Down ticket, up ticket
By Richard Barry
One of the issues political outsiders don't typically concern themselves with is the thought process that goes into deciding to run for office from election cycle to election cycle, particularly in down ticket races.
In 2016, with Hillary Clinton the likely Democratic presidential nominee, and a strong one at that, the party should be able to attract significant numbers of A-list candidates encouraged to run based on a calculation of the value of Mrs. Clinton's coattails.
Democrats don’t expect to retake the House in 2016, but they understand the need to field competitive candidates to chip away at the Republicans’ historic majority. In part, that’s why the Clinton campaign and its allies have begun talking up her efforts to build an infrastructure in all 50 states, an organizational show of strength that could encourage wary prospects to run for Republican-held House seats — even in states that aren’t competitive in the Electoral College.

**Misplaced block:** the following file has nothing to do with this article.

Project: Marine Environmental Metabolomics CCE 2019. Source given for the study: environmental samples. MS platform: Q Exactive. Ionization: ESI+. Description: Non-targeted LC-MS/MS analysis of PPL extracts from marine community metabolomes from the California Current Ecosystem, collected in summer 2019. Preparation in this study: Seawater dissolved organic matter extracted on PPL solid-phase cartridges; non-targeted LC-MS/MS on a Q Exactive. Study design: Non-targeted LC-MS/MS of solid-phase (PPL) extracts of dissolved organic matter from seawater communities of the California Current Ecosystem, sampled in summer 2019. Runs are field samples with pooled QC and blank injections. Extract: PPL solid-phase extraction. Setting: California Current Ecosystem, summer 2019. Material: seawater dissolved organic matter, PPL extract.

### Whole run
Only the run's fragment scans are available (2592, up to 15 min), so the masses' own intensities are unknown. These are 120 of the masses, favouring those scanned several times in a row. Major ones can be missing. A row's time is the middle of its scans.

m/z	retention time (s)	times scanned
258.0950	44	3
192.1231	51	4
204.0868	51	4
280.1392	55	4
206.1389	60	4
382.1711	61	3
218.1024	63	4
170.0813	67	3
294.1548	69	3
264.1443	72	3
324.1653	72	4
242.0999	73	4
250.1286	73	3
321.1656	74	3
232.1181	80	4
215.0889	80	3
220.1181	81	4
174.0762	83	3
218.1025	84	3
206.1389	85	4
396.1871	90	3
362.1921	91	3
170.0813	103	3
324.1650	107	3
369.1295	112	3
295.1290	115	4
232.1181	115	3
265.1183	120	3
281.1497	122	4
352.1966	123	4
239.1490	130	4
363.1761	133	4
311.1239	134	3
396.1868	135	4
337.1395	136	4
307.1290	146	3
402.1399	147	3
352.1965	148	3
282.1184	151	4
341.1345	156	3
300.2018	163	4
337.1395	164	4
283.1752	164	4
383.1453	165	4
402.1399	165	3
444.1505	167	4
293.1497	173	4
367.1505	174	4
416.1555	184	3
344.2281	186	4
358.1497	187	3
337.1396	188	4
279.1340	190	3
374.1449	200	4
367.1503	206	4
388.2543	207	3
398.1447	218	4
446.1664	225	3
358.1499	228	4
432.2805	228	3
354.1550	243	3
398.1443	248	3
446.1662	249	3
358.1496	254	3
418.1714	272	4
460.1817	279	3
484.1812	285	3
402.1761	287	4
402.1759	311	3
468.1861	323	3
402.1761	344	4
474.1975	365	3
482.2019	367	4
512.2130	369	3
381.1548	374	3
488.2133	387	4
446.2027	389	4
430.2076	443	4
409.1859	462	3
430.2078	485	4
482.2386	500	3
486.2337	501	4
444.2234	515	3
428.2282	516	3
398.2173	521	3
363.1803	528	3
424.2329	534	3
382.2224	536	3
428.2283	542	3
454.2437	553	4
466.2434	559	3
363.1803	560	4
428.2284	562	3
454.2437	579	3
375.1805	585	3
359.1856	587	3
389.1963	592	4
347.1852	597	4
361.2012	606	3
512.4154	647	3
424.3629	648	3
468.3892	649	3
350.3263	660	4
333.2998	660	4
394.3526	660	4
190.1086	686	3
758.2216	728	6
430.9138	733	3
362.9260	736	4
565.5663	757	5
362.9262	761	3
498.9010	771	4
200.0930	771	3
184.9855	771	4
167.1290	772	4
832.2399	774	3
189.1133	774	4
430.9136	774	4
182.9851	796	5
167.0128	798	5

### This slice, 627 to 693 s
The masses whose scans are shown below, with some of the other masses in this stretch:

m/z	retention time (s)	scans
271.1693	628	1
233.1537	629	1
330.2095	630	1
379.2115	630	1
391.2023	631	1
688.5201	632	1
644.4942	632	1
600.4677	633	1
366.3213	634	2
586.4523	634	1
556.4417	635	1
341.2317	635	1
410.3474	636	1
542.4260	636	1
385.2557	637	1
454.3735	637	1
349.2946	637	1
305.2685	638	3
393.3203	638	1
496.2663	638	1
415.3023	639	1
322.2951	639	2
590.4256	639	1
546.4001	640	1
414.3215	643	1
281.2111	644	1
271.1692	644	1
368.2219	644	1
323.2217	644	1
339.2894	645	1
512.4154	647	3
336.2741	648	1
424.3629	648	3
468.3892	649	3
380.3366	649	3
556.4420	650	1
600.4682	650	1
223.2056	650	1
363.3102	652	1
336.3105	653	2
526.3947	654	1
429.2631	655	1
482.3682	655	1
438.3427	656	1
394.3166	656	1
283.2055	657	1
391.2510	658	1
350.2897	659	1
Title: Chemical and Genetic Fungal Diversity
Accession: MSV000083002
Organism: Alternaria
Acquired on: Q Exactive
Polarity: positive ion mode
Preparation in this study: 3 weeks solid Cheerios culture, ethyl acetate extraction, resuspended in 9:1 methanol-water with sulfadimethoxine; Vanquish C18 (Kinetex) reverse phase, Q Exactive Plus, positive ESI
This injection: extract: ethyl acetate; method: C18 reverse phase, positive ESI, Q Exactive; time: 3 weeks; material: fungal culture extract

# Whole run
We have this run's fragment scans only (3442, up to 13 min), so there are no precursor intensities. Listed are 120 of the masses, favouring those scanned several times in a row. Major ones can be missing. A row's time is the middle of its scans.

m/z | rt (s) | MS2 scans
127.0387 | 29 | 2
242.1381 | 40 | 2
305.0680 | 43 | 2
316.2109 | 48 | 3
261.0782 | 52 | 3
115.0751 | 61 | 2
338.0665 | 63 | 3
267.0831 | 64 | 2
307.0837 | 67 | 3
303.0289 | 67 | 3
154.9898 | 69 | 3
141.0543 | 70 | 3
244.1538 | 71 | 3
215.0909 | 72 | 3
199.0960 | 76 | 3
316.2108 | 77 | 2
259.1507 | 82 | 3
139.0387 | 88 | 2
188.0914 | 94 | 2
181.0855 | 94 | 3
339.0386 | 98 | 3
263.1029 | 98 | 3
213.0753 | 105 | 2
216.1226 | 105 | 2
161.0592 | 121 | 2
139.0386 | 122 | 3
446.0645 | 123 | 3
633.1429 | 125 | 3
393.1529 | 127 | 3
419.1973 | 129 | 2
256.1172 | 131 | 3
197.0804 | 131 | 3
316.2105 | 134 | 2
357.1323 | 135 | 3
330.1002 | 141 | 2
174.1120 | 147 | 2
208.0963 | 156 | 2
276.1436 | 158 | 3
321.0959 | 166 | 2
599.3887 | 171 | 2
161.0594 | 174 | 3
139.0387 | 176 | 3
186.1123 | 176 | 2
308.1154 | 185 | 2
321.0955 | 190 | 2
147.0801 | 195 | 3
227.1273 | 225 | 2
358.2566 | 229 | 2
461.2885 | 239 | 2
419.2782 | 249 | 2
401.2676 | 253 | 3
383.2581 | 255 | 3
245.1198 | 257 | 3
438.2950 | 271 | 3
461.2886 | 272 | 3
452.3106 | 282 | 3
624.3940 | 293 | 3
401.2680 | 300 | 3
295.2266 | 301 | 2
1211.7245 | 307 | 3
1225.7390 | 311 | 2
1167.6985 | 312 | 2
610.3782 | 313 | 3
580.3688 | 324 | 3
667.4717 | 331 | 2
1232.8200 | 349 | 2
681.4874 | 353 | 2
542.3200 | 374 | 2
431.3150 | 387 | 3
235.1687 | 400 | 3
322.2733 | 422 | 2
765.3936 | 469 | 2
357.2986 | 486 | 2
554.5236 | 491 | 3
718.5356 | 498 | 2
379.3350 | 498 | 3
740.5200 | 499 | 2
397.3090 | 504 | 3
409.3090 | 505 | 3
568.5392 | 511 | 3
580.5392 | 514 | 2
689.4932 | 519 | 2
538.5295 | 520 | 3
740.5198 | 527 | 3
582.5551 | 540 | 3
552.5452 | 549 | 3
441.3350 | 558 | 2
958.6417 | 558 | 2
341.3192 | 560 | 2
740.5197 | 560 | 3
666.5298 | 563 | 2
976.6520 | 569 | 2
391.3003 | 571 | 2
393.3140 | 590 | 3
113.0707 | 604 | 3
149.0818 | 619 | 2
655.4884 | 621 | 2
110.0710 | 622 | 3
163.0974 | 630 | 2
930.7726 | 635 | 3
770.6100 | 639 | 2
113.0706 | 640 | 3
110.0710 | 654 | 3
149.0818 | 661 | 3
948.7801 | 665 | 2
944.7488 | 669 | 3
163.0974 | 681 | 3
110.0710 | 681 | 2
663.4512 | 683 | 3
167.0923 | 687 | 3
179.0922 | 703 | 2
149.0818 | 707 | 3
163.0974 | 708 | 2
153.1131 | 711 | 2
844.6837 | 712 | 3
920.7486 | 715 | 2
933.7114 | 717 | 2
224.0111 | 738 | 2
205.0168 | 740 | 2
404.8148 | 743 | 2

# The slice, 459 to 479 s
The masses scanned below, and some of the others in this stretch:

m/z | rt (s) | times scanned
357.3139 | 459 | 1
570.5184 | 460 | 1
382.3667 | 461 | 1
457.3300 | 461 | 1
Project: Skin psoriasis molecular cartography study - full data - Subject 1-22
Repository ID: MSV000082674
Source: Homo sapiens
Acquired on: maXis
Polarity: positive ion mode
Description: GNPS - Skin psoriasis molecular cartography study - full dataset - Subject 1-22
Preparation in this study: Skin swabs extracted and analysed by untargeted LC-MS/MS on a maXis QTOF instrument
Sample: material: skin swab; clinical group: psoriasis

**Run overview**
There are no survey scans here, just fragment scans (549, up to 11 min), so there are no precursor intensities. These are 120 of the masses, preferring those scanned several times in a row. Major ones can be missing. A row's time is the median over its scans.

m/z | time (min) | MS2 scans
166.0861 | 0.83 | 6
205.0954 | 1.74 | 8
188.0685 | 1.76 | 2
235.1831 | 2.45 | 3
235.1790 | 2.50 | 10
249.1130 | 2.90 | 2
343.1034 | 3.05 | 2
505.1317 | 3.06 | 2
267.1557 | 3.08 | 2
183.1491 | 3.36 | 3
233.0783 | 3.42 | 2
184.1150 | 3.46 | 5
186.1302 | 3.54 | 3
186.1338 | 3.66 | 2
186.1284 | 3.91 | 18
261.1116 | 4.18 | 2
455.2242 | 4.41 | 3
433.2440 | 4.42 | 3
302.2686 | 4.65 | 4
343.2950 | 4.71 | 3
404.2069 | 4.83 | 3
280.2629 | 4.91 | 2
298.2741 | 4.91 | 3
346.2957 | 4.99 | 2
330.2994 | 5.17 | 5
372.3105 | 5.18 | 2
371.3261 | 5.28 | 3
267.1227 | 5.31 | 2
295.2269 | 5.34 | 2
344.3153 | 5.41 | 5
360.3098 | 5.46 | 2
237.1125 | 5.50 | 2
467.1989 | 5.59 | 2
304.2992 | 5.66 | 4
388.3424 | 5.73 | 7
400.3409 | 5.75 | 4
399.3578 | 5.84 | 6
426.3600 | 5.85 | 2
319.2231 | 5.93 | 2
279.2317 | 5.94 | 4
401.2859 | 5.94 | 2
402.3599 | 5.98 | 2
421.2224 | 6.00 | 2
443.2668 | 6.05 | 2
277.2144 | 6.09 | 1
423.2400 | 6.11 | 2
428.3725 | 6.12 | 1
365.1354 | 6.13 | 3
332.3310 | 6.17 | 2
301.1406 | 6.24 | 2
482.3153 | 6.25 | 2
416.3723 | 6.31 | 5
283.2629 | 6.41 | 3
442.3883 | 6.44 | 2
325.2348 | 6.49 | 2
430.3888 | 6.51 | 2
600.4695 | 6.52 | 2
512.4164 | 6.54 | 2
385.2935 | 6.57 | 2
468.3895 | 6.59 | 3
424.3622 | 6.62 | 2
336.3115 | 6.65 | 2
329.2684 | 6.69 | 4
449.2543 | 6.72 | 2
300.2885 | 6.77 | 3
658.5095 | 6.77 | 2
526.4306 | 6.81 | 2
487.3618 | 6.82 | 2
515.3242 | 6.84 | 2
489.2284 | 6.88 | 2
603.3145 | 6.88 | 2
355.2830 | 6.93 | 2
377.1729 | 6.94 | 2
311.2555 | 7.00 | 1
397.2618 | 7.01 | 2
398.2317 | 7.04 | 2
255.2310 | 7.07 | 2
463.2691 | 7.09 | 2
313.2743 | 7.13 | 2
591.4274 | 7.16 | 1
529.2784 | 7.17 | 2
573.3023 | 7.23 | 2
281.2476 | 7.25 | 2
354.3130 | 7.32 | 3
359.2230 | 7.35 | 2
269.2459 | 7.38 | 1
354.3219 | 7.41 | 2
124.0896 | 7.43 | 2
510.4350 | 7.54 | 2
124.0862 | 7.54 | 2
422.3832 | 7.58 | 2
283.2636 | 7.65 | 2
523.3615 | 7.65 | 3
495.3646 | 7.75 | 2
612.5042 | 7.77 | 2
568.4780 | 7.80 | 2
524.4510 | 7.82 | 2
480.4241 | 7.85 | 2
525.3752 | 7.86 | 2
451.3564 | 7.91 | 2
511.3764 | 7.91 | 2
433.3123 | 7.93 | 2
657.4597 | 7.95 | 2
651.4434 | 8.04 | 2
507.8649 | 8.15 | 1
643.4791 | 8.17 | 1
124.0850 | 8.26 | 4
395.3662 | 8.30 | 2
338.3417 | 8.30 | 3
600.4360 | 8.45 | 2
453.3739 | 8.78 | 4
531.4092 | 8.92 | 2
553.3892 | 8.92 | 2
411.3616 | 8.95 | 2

It's a somewhat underappreciated part of politics that candidates have to make calculations about their personal finances, career development, family obligations, health considerations, etc., before deciding to run or not. Add to that, of course, a sober consideration of the likelihood of winning.
If you are a Democrat considering a run for Congress, having Hillary Clinton at the top of the ballot has to make that decision a lot easier.
Strength attracts strength, or something like that.